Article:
God-Talk over Margaritas

Last night I hung out with people I feel safe drinking and talking with. What I learned having lived as long as I have is that drinking and talking can be a dangerous combo. There IS such a thing as TUI — talking under the influence — and people can get hurt, both physically, when the talk turns to fisticuffs, and emotionally, when belief systems are challenged or past traumas are triggered.

Last night, the idea of forgiveness and redemption came up from a recollection of a spurned wedding invitation. Two actually. The thing about 20+-year friendships is that there is a deep reservoir of shared memories to flip through and up. And in that reservoir is a plethora of emotions— some forgotten, some forgiven, and some still festering. The questions: Can we forgive old transgressions? And why did they happen in the first place? And if we say it’s between them and their god, what if they don’t have one?

One suggested, from what she’s read, that the act of forgiveness is not really about absolving the transgressor of guilt (if indeed they feel guilty), but it’s more about one’s ability to find peace within oneself despite the transgression. We all nodded and toasted, thinking the concept wise.

I shared that, sometimes, forgiveness is like a hallmark card saying generated by an assembly line of writers in a windowless room. Unfortunately, by now, they have probably been displaced by chatGPT. (Note to self: must write a play about how a hallmark card writer-worker was laid off because of AI. And in fact, as the night aged, talk turned to AI Armageddon.)

As a linguist, I wonder if there is a language where the word forgiveness does not exist. If instead, accountability is learned in the vocabulary early on.

In any case, the conversation is enriched by parents’ quandary over kids making bad decisions or not making decisions at all, overwhelmed by the choices presented to them. Children are depressed, anxious, unmotivated — same things we felt as hormonal teens, but we acknowledged that teens today have more crap to deal with being exposed to so much. Back then, we only have to worry about the dangers that existed in our immediate physical, not virtual, surroundings. What’s good is now, there is less stigma about mental health; in fact, many of my students have openly shared in their writing their precarious journeys toward sanity. One friend echoed a concern she heard about the abundance of these diagnoses. That maybe it’s better if these neuroses are not diagnosed, because then, they can’t be used as crutches. However, we cannot discount the overwhelming number of incarcerated youth suffering from undiagnosed mental health problems. Bottom line is —their brains are still developing. (Read: Primal Teen by Barbara Strauch). Soooo, we asked each other, how did we deal with our internal demons back then without therapy and medication? How did we raise our grades from Ds and Cs to As without Adderal or bupropion? Was it with mom’s (or dad’s) strong and fast backhand against our cheeks (whichever ones)? Was it with prayers?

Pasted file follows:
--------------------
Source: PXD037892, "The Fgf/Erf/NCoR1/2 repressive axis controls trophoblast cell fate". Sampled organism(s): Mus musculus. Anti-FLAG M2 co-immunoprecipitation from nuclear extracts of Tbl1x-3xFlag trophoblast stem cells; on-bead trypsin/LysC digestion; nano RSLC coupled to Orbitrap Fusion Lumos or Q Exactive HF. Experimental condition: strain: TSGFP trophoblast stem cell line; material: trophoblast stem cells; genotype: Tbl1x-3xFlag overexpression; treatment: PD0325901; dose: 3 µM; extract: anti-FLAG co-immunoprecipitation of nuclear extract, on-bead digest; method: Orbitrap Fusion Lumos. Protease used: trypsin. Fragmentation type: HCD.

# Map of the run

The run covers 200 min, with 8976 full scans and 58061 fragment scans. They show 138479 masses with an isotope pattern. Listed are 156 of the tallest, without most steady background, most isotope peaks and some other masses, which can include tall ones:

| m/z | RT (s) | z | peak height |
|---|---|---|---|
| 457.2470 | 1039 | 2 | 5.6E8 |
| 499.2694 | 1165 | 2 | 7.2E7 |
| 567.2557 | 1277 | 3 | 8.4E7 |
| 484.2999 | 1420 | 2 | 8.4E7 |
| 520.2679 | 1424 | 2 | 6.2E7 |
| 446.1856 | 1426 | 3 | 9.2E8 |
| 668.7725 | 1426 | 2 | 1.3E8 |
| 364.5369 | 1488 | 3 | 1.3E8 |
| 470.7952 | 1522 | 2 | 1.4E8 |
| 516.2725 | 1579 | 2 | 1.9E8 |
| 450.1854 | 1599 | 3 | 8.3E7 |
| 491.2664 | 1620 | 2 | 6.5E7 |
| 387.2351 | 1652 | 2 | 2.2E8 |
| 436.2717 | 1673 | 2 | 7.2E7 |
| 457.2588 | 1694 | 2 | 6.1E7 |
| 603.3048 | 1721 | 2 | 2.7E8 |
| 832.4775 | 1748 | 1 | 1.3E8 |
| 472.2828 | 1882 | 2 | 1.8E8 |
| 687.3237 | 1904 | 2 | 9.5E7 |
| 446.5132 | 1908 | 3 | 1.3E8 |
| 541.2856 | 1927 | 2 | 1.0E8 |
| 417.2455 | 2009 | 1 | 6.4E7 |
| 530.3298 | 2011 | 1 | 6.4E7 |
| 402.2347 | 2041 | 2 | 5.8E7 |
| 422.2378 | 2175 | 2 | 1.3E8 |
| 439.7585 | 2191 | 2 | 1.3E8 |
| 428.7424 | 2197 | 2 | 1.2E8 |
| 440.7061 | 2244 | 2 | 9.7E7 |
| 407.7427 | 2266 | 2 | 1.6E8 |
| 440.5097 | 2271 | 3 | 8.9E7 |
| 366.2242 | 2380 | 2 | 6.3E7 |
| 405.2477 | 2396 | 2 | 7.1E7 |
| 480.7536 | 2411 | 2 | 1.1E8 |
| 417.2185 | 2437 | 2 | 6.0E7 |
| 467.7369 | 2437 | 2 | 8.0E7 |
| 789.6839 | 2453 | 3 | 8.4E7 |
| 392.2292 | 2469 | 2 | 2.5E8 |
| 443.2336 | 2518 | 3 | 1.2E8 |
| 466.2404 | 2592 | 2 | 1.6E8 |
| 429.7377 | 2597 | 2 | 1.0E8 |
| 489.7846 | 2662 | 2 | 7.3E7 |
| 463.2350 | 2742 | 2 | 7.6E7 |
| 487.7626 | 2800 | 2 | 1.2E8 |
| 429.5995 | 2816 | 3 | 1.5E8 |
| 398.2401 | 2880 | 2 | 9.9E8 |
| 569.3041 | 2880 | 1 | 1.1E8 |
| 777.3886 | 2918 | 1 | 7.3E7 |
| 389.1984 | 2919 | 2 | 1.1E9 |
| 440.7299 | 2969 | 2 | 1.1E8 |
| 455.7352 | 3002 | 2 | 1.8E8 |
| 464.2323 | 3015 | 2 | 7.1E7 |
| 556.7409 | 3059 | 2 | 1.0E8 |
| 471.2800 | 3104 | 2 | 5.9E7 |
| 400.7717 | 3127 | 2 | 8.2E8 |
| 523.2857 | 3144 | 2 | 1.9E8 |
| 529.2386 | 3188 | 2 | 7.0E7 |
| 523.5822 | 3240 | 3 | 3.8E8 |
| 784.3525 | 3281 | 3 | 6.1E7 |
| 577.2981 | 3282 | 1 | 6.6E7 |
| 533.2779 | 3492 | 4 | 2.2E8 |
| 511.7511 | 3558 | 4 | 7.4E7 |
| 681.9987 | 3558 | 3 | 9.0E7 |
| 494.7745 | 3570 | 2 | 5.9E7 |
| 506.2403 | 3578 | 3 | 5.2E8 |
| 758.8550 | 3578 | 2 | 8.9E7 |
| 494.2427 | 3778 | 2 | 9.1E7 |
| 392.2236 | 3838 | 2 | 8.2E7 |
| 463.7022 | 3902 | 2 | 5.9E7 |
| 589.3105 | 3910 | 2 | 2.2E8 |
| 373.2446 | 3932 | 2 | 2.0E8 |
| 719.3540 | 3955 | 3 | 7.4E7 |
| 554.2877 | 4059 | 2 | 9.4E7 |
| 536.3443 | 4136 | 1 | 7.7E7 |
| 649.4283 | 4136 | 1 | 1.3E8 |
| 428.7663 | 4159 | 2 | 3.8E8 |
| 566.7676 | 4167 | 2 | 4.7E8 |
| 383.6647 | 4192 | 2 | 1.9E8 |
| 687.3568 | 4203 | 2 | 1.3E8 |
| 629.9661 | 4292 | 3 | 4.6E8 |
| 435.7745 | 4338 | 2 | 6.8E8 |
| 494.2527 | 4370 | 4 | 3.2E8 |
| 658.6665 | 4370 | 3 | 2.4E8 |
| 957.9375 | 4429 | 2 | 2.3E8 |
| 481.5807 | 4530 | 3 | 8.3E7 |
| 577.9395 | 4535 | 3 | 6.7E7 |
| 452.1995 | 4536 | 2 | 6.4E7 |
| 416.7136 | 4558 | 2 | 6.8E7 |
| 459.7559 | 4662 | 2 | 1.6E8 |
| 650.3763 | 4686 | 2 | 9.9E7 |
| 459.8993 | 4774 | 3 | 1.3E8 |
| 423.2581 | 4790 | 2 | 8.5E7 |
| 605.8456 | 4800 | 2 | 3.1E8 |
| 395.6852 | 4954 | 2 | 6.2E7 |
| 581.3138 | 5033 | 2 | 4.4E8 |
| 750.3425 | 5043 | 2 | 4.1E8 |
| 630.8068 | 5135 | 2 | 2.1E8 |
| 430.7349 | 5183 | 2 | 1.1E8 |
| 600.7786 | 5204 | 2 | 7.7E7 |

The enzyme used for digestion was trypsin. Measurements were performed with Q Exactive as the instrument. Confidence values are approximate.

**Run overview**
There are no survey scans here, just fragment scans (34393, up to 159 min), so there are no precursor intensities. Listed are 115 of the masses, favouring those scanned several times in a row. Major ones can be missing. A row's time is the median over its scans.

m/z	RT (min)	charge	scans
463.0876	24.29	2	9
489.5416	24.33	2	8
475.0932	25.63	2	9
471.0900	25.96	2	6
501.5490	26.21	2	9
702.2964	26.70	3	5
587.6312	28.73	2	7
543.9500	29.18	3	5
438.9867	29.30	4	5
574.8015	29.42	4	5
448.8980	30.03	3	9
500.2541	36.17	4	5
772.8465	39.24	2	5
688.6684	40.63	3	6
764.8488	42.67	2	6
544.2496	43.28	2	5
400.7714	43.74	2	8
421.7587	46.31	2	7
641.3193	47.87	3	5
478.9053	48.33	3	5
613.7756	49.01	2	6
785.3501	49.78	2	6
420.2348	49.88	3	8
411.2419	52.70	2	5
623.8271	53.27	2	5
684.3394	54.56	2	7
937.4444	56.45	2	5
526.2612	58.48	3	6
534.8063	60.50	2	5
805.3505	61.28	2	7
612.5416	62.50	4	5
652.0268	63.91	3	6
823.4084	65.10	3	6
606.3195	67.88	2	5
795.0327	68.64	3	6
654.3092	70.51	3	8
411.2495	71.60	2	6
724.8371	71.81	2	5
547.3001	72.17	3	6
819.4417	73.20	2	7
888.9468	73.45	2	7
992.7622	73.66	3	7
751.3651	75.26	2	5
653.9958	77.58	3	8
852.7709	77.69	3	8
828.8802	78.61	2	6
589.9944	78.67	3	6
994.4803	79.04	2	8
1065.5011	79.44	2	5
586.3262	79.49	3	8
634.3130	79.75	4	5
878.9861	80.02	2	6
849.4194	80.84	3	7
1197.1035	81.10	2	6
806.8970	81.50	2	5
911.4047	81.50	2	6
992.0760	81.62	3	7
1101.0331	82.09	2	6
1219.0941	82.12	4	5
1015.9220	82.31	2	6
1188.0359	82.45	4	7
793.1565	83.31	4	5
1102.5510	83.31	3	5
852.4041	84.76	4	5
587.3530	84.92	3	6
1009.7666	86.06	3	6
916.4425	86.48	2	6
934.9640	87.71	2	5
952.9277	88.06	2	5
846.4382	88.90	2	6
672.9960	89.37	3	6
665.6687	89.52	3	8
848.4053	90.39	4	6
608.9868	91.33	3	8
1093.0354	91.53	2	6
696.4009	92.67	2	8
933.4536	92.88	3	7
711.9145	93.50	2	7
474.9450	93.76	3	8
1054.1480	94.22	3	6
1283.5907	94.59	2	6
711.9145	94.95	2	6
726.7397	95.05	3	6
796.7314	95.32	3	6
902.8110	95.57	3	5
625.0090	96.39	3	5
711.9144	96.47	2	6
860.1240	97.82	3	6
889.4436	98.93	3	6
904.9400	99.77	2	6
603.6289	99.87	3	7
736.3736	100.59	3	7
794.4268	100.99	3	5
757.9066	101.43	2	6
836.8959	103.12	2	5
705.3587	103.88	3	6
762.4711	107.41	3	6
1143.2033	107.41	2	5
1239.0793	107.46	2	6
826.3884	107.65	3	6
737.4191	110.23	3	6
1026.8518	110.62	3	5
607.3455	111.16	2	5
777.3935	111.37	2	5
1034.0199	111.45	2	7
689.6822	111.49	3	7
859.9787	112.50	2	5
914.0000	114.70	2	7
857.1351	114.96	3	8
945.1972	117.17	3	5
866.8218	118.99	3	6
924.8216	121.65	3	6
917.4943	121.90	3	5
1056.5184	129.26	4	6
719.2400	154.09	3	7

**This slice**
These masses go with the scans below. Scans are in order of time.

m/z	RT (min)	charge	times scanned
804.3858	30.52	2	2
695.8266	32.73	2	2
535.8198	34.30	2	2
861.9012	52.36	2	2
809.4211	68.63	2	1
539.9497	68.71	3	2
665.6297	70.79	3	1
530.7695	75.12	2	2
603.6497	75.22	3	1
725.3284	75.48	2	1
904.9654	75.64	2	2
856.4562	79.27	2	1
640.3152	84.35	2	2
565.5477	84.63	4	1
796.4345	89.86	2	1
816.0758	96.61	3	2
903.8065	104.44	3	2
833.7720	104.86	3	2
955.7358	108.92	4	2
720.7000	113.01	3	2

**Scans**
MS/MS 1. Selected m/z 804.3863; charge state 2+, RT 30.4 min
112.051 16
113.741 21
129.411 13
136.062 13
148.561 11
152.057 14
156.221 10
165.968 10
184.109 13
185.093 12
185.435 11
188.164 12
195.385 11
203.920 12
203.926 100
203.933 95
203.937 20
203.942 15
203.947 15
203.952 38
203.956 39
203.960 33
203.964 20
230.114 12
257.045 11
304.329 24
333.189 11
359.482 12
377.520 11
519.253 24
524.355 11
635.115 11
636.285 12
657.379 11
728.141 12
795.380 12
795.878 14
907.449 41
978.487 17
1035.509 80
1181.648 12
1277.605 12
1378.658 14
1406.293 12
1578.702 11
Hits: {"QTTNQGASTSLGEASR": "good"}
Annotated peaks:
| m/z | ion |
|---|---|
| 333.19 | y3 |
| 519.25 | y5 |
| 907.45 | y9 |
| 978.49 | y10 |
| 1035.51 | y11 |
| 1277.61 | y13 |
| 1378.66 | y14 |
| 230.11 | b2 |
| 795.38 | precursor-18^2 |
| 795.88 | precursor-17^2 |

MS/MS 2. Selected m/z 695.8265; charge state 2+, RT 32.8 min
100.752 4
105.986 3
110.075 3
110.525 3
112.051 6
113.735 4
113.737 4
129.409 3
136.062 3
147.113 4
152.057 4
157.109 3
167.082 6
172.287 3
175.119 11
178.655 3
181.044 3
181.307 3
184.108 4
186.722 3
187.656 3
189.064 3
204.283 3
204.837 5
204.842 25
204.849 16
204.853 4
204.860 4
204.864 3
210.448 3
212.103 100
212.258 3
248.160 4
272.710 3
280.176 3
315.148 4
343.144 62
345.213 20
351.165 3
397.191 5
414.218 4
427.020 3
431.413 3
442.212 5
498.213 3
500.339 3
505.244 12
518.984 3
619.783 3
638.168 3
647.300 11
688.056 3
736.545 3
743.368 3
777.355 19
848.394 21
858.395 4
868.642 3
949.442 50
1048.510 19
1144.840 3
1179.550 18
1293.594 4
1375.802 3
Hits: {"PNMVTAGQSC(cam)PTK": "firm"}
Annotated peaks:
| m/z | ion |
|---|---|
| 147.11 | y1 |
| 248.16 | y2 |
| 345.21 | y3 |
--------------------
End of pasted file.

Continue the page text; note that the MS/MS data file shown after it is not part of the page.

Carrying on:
Last night, we went around the table to candidly share our religious affiliations and beliefs. Again, you can only be this brazen among friends you feel safe with. Otherwise, avoid drinking and talking at all cost! Especially about religion. One friend shared how their child was curious about what’s going inside a serial killer’s mind. What made them kill? What guides our moral compasses for that matter? How do we know right from wrong if we don’t believe in a higher being that constantly watches and punishes? For me, having been raised in a “sinful” home with parents constantly seeking redemption, the idea of god has evolved from this judgy, unforgiving being to a loving presence that exists in all the people and things I love— both animate and inanimate. But yes, that’s not enough. Interestingly, I just saw this article from Rappler; it felt as if the writer were with us last night toasting with her own margarita-filled salt rimmed stem glass. Check it out: https://www.rappler.com/voices/thought-leaders/science-solitaire-what-makes-you-choose-good-or-bad/

Anyway, where were we? Yes, forgiveness. An idea so tied to Christianity, really. And what is wrong with that? Offer the other cheek, the Bible says. Redemption is presupposed by forgiveness. So that when Jesus died, he resurrected to forgive us and redeem us all from sin, and we lived happily ever after. Or so we pray. But if Jesus died and never resurrected, then the murderers remained murderers. Rapists are still rapists. There is no forgiveness. There is no redemption.

And with that thought, we ordered churros and coffee.

About filinthegap

Lani T. Montreal is an educator, writer, performer, and community activist. Her writings have been published and produced in Canada, the U.S., the Philippines and in cyberspace. Among her plays are: Nanay, Panther in the Sky, Gift of Tongue, Looking for Darna, Alien Citizen, Grandmother and I, and her most-toured comedy drama about gender and immigration, titled Sister OutLaw. She is the recipient of the 2016 3Arts Djerassi Residency Fellowship for Playwriting, 2009 3Arts Ragdale Residency Fellowship, the 2001 Samuel Ostrowsky Award for her memoir “Summer Rain,” and was finalist for the 1995 JVO Philippine Award for Excellence in Journalism for her environmental expose “Poison in the River.” Lani holds an MFA in Creative Writing from Roosevelt University. She teaches writing at Malcolm X College, one of the City Colleges of Chicago and writes a blog called “Fil-in-the-gap”. (filinthegap.com.) She lives (and loves) in Albany Park, Chicago with her multi-species, multi-cultural family.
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